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Social Security Benefits May Be In Jeopardy

Did you know President Trump and his economic advisers hope to include a temporary suspension of the Social Security and Medicare payroll taxes in the next coronavirus relief package? Many financial advisors believe cutting payroll taxes will only create unwanted additional financial pressure on Social Security and Medicare, endangering some Americans’ retirement and health care security.

    

The 3 Paths To A Successful Claim

Did you know a claims appeal to the Department of Veterans Affairs (VA) comes through one of three predetermined paths?

    
1.  Higher-Level Review
If a veteran and their representative believes that the evidence that they have submitted is strong enough for compensation or an increase, they can opt for a higher-level review. Through this, there is no need to submit new evidence. The case is just elevated to a much more experienced senior claims adjudicator for review.

     

  

  

  

  

  

  

      

  
2.  Supplemental claim
To potentially improved a rating decision, a veteran can work with his/her representative to gather new and relevant evidence from doctors, medical staff members and other relevant agencies. The new evidence must not be duplications of what has previously been submitted to VA. The new evidence must add value and support to an established claim.

  

Veterans and dependents must understand that adjudicators and assessors rely solely on documentary information. Any new evidence must bring added support to an established claim. Any subsequent decision will be affected for lack of supportive or additional valuable evidence.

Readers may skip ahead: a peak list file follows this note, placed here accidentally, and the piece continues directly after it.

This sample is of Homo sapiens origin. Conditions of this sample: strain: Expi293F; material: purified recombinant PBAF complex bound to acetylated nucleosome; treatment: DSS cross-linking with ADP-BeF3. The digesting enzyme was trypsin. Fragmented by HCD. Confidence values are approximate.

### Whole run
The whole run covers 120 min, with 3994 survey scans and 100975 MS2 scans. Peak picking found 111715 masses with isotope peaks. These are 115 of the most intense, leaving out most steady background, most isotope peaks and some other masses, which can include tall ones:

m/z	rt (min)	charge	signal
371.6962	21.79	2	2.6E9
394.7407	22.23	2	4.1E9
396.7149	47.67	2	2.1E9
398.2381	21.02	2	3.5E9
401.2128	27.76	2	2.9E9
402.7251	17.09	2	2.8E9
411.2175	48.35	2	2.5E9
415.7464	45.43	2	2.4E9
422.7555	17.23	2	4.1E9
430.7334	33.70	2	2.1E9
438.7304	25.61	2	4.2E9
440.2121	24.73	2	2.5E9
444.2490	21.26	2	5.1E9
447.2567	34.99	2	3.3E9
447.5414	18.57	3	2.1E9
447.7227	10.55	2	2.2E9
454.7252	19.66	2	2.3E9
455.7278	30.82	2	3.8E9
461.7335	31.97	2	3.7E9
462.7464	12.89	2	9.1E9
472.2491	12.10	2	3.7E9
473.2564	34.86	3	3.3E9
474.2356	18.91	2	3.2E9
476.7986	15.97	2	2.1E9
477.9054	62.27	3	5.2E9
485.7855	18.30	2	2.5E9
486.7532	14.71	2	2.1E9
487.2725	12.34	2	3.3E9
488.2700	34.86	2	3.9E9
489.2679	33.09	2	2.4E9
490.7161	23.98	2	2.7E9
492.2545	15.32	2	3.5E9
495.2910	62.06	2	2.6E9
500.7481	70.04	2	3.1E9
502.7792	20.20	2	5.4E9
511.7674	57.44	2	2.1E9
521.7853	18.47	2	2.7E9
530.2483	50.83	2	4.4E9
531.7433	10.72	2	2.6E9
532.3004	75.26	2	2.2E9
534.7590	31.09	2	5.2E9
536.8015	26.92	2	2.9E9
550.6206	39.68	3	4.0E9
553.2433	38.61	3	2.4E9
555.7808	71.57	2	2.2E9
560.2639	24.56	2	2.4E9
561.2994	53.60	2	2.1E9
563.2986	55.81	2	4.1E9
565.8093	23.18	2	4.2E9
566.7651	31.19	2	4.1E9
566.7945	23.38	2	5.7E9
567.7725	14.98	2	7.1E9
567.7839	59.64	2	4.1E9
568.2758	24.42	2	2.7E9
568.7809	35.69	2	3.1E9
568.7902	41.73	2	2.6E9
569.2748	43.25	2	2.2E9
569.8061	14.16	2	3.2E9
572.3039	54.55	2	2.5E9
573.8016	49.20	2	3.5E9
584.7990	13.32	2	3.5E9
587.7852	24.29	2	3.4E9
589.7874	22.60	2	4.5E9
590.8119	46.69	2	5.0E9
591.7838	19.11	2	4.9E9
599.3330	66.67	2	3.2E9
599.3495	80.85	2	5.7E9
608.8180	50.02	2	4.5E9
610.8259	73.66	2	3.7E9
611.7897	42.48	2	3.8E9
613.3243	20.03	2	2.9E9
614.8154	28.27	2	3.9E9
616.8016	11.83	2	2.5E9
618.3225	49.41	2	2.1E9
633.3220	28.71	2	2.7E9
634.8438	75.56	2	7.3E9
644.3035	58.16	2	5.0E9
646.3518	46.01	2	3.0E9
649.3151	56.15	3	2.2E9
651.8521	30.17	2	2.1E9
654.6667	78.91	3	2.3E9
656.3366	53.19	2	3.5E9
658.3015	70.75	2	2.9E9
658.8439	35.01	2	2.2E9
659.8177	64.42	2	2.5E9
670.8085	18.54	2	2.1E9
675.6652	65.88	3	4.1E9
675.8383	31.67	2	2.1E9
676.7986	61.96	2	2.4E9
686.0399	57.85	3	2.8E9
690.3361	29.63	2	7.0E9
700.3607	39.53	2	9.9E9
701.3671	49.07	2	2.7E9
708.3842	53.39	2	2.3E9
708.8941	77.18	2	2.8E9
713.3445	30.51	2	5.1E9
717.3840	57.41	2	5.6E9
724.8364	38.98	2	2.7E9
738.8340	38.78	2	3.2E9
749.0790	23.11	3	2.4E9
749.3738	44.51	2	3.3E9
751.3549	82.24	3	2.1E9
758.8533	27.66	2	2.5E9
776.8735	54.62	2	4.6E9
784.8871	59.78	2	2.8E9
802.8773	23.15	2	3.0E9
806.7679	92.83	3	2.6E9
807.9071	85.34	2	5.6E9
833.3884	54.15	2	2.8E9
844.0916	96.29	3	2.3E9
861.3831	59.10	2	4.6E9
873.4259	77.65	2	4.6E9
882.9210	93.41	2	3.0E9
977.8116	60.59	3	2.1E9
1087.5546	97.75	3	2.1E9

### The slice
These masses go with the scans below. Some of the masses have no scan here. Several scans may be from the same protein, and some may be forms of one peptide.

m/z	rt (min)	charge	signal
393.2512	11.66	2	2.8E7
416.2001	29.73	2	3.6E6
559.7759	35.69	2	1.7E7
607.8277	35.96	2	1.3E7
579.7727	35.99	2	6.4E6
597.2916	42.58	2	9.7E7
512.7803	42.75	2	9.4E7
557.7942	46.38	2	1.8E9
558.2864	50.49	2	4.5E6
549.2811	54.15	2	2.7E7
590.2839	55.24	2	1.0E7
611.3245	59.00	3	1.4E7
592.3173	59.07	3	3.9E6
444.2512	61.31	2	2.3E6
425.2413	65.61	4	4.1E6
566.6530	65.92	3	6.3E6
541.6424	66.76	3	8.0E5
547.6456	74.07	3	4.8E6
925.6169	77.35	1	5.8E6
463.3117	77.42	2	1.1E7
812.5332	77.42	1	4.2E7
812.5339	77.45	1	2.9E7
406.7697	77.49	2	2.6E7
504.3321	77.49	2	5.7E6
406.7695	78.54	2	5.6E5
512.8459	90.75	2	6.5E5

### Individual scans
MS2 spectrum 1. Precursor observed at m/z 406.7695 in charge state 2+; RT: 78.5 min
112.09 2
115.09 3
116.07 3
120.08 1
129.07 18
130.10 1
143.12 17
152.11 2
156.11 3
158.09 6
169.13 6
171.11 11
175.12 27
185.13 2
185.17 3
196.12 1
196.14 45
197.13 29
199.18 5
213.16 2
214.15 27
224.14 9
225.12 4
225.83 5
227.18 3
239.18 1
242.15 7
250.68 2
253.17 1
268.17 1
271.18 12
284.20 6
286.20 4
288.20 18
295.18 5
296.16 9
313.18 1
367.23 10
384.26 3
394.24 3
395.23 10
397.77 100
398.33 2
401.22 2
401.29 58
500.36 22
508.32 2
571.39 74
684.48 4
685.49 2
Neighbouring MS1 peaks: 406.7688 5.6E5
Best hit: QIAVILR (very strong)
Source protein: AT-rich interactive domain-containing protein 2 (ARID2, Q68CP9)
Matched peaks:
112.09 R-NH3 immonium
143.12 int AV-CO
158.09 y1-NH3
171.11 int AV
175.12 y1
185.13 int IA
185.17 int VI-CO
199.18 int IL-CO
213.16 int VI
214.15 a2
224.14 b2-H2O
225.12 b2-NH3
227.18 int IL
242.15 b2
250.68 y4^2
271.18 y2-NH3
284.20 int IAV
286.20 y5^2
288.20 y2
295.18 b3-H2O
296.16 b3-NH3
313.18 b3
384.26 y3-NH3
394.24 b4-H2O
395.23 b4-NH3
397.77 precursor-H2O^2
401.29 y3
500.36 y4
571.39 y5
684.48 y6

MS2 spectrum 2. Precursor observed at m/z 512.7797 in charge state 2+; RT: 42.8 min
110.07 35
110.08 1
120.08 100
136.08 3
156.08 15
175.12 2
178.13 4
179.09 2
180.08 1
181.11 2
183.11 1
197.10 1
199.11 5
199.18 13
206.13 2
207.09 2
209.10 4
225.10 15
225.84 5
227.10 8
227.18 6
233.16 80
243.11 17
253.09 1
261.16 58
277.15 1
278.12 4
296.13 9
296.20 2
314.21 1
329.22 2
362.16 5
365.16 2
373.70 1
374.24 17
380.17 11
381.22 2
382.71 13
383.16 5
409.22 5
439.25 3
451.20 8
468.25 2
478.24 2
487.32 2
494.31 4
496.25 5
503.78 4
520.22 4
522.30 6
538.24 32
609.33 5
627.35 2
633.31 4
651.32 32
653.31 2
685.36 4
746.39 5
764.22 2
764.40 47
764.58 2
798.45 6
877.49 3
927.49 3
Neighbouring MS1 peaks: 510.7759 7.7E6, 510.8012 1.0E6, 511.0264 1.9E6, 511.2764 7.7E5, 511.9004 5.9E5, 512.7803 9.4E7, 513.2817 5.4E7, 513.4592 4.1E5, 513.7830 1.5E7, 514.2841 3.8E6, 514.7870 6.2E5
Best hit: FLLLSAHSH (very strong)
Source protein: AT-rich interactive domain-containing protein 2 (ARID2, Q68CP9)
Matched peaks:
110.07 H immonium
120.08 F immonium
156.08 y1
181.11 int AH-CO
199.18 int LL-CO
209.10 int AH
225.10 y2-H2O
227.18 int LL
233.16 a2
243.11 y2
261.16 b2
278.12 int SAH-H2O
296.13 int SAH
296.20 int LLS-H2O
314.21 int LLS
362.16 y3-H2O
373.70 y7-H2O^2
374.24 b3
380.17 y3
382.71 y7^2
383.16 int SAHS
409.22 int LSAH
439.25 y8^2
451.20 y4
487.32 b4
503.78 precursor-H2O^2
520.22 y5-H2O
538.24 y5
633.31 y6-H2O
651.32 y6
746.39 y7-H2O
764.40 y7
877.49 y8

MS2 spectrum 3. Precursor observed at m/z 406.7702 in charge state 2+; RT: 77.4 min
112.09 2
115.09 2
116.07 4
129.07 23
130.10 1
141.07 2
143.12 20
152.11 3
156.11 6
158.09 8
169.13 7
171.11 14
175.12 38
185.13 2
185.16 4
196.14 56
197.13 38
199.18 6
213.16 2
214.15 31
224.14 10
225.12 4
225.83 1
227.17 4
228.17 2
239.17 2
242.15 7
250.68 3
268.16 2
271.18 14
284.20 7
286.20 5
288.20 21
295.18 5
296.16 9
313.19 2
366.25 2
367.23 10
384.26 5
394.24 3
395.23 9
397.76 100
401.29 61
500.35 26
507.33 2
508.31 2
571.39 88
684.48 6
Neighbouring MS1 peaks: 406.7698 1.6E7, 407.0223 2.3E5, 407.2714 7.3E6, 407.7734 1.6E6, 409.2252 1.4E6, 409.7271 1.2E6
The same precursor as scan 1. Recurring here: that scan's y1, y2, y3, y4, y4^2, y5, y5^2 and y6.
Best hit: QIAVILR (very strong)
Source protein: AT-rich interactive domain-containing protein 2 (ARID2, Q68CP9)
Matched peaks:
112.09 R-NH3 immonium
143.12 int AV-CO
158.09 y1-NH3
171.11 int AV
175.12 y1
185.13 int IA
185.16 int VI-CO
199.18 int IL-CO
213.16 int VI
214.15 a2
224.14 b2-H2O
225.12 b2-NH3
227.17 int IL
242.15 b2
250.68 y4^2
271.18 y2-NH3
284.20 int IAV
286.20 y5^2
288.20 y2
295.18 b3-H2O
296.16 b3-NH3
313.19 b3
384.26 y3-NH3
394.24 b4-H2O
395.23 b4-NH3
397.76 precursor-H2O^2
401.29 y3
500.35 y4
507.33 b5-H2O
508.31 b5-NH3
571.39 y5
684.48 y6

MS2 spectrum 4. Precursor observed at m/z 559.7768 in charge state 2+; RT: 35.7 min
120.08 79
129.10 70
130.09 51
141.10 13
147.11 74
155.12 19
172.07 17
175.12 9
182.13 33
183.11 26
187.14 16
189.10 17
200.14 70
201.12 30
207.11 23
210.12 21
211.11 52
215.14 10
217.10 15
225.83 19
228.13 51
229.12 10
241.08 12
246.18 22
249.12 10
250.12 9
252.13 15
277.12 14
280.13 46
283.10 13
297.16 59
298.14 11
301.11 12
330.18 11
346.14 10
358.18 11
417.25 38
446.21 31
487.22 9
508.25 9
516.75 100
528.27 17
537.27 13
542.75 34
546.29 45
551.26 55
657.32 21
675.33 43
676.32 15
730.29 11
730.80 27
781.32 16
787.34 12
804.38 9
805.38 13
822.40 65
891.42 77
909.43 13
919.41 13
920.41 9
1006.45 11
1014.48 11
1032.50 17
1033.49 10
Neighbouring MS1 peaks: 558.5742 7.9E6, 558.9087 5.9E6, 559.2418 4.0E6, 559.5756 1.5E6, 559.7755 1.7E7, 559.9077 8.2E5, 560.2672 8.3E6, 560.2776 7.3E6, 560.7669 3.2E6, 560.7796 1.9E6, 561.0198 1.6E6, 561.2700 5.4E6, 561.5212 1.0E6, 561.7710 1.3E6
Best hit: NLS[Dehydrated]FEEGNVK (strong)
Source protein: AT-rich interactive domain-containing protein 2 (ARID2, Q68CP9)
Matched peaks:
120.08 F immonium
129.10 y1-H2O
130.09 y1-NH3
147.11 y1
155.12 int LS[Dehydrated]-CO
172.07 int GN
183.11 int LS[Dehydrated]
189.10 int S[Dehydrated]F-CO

3.  In-Court Appeals
Lastly, taking the route of the Court may be considered if a veteran is unhappy with any previous claims decision.  This will be handled by a veterans law judge, who may require more additional evidence. They may even schedule hearings for the disability case.  If the decision rendered by the judge is still not satisfactory to the veteran or dependent, the case can still be referred to the Court of Appeals.

   

  

  

 

  

  

 

  

           

   

     

3M Payout 

Did you know in July, 2018, the Justice Department announced that 3M agreed to pay $9.1 million to resolve allegations that it knowingly sold the earplugs to the military without disclosing defects that hampered its effectiveness?  That lawsuit was filed through the whistleblower provision of the False Claims Act. The settlement money went to the government, not individual service members or veterans. Individual lawsuits have now been filed against 3M due to the faulty earplugs which caused hearing loss and ringing in the service member’s and veteran’s ears, and is expected to go to trial in 2021.

   

  

  

  

  

  

  

 

  

  

   

    

Draft Final Report  

Did you know the Commission on Military, National and Public Service has released its final report on the need for a mandatory national service program, including military service?  The online surveys asked, “Should Congress enact a mandatory military service/national public service program?” The responses were: